One Culture: Essays in Science and Literature

Front Cover
George Lewis Levine, Alan Rauch
Univ of Wisconsin Press, 1987 - Literary Criticism - 359 pages
0 Reviews
In this volume, the first in the series Science and Literature, editor George Levin has brought together the contributions of historians, critics, and philosophers of science to explore these relationships.

From the preface:

"The interaction between science and literature has been a subject of growing concern in criticism; the languages of science have increasingly found their way into literature and into discussions of it. And the traditional assumptions that literary people care nothing about science, scientists care nothing about literature have been belied throughout the twentieth century but particularly in recent years. There remain, however, large gaps of knowledge and of misunderstanding that make fruitful interchange and informed discussion difficult to achieve. And while this series will be aimed primarily at a literary audience, we are hoping to be of use as well to historians and philosophers of science at a level high enough to ensure the respect if not the agreement of the scientific community.

While the series will not take a 'position' in relation to controverted questions and will leave the directions of the arguments to the highly qualified and independent scholars and critics it seeks, it does grow from three assumptions, first, that science and literature are two alternative but related expressions of a culture's values, assumptions, and intellectual frameworks; second, that understanding science in its relation to culture and literature requires some understanding not only of its own internal processes, but of the pressures upon it exercised by social, political aesthetic, psychological, and biographical forces; third, that the idea of 'influence' of one upon the other must work both ways -- it is not only science that influences literature, but literature that influences science. These assumptions, of course, are not uncontroversial, and they impinge on such large issues as the question of 'representation' in literature and entail corollaries --about such matters as the 'rationality' of science, or the degree to which it actually describes reality--that are at the center of contemporary battles within the philosophy of science. We hope that this series will throw light on these matters.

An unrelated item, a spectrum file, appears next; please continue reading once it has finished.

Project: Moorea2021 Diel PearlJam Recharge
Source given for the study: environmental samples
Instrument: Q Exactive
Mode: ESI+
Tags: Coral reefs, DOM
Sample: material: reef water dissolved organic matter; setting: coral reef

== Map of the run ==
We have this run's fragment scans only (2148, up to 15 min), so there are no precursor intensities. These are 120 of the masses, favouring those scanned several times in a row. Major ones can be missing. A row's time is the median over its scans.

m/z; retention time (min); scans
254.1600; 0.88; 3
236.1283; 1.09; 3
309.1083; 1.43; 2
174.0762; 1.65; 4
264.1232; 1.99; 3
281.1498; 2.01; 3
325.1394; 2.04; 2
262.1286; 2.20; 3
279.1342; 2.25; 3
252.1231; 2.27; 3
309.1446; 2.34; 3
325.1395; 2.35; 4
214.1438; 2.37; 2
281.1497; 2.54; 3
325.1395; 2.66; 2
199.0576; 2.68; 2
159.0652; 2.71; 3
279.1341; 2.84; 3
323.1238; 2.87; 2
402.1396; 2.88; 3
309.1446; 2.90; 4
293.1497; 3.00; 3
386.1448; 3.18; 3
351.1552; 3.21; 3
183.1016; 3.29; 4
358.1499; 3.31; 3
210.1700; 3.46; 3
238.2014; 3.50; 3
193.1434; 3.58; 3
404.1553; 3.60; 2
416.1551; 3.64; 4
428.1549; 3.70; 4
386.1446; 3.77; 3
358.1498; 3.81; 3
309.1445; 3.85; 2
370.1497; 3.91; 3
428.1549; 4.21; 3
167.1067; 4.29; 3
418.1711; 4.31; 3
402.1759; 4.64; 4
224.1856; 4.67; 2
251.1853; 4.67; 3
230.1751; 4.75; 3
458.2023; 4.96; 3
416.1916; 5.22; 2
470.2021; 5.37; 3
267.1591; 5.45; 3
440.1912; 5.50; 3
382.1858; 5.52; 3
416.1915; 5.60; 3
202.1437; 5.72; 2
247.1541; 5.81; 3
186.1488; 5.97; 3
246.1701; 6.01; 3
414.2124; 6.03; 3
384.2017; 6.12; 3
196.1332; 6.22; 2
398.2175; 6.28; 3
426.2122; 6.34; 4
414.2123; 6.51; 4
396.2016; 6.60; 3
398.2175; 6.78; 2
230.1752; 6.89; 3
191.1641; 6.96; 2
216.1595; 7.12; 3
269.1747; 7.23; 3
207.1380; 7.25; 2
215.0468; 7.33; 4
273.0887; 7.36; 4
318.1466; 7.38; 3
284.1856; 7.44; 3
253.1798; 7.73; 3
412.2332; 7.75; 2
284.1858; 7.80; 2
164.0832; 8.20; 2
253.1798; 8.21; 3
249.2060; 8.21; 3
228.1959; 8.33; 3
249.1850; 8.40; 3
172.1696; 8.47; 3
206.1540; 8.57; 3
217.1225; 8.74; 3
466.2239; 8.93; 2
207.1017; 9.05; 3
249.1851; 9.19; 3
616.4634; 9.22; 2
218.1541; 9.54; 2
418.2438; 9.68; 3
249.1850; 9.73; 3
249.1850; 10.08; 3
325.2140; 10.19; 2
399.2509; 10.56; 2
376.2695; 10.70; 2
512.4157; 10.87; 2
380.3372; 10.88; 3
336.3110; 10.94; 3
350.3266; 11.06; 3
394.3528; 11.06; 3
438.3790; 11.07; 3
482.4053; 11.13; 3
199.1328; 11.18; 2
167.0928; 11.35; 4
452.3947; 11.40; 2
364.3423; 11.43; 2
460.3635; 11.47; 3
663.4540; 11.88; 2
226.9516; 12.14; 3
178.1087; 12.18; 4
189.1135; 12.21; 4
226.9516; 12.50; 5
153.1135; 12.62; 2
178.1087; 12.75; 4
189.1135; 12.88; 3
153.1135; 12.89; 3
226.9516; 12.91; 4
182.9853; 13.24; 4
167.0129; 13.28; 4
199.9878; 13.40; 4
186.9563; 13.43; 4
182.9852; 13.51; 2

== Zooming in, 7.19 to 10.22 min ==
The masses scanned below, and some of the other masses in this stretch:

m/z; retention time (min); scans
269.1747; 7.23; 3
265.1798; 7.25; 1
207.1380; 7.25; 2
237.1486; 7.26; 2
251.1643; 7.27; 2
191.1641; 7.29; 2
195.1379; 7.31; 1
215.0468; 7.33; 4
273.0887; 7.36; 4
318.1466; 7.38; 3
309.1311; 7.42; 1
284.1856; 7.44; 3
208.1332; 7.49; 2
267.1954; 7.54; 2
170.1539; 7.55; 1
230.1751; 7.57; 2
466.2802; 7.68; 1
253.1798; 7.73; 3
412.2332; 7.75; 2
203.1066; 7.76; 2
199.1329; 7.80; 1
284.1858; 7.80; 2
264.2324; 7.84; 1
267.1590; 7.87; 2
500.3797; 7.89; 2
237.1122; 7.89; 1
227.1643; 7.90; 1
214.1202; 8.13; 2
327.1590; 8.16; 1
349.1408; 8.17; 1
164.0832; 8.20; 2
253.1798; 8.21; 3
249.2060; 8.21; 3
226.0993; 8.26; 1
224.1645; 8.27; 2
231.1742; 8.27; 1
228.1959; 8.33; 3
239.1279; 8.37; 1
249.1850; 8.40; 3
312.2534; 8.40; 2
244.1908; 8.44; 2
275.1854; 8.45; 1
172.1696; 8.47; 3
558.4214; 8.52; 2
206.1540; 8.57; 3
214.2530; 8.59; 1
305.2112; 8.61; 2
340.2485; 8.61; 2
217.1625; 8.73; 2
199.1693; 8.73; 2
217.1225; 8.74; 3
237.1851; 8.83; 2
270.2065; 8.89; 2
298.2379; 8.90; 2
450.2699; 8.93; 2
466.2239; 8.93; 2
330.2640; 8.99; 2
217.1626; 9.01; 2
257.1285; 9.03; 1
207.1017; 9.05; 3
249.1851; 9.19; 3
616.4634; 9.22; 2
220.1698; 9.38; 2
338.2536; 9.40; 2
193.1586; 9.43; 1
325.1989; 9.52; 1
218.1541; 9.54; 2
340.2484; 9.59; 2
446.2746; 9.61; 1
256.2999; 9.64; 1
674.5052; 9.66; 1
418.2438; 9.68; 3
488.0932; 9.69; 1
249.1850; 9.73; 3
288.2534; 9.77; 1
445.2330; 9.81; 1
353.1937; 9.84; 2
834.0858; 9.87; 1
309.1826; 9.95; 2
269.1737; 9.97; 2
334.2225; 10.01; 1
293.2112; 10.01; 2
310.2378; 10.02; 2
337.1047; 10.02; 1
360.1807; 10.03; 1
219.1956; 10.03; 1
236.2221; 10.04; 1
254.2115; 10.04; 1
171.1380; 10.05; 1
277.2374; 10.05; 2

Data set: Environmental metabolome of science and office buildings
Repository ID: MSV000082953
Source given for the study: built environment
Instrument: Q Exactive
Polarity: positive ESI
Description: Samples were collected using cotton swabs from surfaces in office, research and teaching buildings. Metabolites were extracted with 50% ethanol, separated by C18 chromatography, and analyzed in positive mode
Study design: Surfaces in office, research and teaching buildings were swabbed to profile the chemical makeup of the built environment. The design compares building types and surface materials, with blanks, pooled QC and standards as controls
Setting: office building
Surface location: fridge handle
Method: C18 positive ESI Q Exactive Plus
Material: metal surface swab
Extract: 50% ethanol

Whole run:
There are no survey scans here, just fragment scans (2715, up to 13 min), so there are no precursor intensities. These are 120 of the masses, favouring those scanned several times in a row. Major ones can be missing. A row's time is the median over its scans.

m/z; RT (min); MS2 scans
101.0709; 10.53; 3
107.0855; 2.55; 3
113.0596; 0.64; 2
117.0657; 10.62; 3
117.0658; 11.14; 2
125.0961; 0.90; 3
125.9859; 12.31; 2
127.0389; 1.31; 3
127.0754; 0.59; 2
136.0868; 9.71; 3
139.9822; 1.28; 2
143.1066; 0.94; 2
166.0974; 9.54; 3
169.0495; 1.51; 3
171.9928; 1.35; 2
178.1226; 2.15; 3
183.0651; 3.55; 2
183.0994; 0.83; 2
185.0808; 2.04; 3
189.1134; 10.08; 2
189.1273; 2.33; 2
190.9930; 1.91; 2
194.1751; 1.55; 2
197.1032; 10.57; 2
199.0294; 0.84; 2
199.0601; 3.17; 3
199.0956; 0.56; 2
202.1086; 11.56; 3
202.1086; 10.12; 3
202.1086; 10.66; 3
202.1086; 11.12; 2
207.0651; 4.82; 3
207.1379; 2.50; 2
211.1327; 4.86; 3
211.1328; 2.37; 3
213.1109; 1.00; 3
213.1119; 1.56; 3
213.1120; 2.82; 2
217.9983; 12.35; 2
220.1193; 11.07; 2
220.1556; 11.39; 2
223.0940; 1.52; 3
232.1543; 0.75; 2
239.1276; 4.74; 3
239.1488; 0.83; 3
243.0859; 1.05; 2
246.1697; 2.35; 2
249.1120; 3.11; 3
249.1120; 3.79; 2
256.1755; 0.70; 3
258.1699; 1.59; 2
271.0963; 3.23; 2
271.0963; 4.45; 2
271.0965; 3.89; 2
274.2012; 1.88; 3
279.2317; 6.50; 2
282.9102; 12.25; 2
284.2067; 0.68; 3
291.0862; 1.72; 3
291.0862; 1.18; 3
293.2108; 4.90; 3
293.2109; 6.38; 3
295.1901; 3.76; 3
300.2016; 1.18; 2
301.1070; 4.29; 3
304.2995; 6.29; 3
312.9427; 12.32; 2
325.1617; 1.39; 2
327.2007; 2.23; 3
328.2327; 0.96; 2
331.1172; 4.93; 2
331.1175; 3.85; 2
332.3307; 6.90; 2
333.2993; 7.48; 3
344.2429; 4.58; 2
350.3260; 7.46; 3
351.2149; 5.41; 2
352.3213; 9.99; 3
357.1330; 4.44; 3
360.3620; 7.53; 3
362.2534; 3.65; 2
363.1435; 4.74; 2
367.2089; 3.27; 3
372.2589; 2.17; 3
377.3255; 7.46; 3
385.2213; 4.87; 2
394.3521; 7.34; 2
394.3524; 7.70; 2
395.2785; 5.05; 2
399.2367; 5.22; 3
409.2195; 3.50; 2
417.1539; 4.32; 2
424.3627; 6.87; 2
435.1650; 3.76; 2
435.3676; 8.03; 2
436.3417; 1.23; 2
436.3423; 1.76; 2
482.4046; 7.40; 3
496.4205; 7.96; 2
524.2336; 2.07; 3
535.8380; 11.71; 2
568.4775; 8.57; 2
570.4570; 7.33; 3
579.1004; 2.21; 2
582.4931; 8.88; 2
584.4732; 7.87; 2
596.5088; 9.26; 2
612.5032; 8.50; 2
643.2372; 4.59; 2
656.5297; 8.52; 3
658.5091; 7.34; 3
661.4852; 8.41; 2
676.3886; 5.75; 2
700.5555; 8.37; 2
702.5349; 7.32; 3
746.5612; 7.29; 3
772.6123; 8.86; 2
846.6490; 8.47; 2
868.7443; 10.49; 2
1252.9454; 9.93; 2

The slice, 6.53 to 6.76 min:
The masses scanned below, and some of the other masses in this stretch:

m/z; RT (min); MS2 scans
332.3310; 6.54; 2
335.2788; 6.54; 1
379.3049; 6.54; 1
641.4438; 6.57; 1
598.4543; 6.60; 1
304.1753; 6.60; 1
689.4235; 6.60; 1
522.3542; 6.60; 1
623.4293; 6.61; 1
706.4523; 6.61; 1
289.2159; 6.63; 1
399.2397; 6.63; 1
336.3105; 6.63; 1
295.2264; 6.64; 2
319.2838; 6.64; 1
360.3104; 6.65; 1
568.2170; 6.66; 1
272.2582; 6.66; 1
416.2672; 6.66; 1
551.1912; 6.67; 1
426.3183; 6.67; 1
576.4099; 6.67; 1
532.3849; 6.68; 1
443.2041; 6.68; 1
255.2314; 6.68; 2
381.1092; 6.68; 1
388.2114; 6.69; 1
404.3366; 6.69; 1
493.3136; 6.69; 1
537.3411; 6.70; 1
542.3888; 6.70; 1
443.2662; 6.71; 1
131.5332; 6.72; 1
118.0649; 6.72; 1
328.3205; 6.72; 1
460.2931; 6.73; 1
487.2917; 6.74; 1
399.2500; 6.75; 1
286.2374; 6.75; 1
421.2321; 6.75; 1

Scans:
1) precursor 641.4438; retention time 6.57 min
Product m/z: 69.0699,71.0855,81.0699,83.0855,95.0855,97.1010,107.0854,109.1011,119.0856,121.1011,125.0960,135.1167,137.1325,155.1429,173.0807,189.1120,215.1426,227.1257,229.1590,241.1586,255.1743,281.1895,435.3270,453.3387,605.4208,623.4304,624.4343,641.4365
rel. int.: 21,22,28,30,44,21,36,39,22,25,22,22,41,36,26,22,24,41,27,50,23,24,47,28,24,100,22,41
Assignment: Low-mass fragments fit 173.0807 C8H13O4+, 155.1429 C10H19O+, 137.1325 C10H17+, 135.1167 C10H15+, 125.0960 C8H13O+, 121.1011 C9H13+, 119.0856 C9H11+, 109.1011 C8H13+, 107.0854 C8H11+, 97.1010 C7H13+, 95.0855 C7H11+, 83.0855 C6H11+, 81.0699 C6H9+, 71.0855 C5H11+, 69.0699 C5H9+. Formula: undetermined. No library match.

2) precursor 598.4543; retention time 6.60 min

The subject is enormous, its importance inescapable. Vague as the enterprise may occasionally seem when viewed in the abstract, its significances are clear when we get down to cases, as the authors of the several essays in this volume do. The range of questions they address intimates the ambitions of the series."
  

What people are saying - Write a review

We haven't found any reviews in the usual places.

Contents

Problems of Description in the Language of Discovery
35
Montaigne Boyle and the Essay of Experience
59
Restructuring
92
Information or Noise? Economy of Explanation in Barthess
119
Physics and Art in Walter Paters Cultural
143
A Paradox in Modern Science
164
Remarks on the Status of Chance
180
Darwin and the Genre of Biography Robert M Young
203
Constance Naden
225
Mad Peoples Writing in Georgian
258
A Feminist Critique of Science Anne K Mellor
287
The Constitution
313
Epilogue George Levine
339
Index
347
Copyright

Common terms and phrases

References to this book

All Book Search results »

About the author (1987)

George Levine,  editor of the Wisconsin series on Science and Literature, is Professor of English at Rutgers University. His Realistic Imagination (Chicago) initiated a continuing study of the relations between science and literature, and he has completed a book on the way Darwinian thought permeated nineteenth-century narrative.

Bibliographic information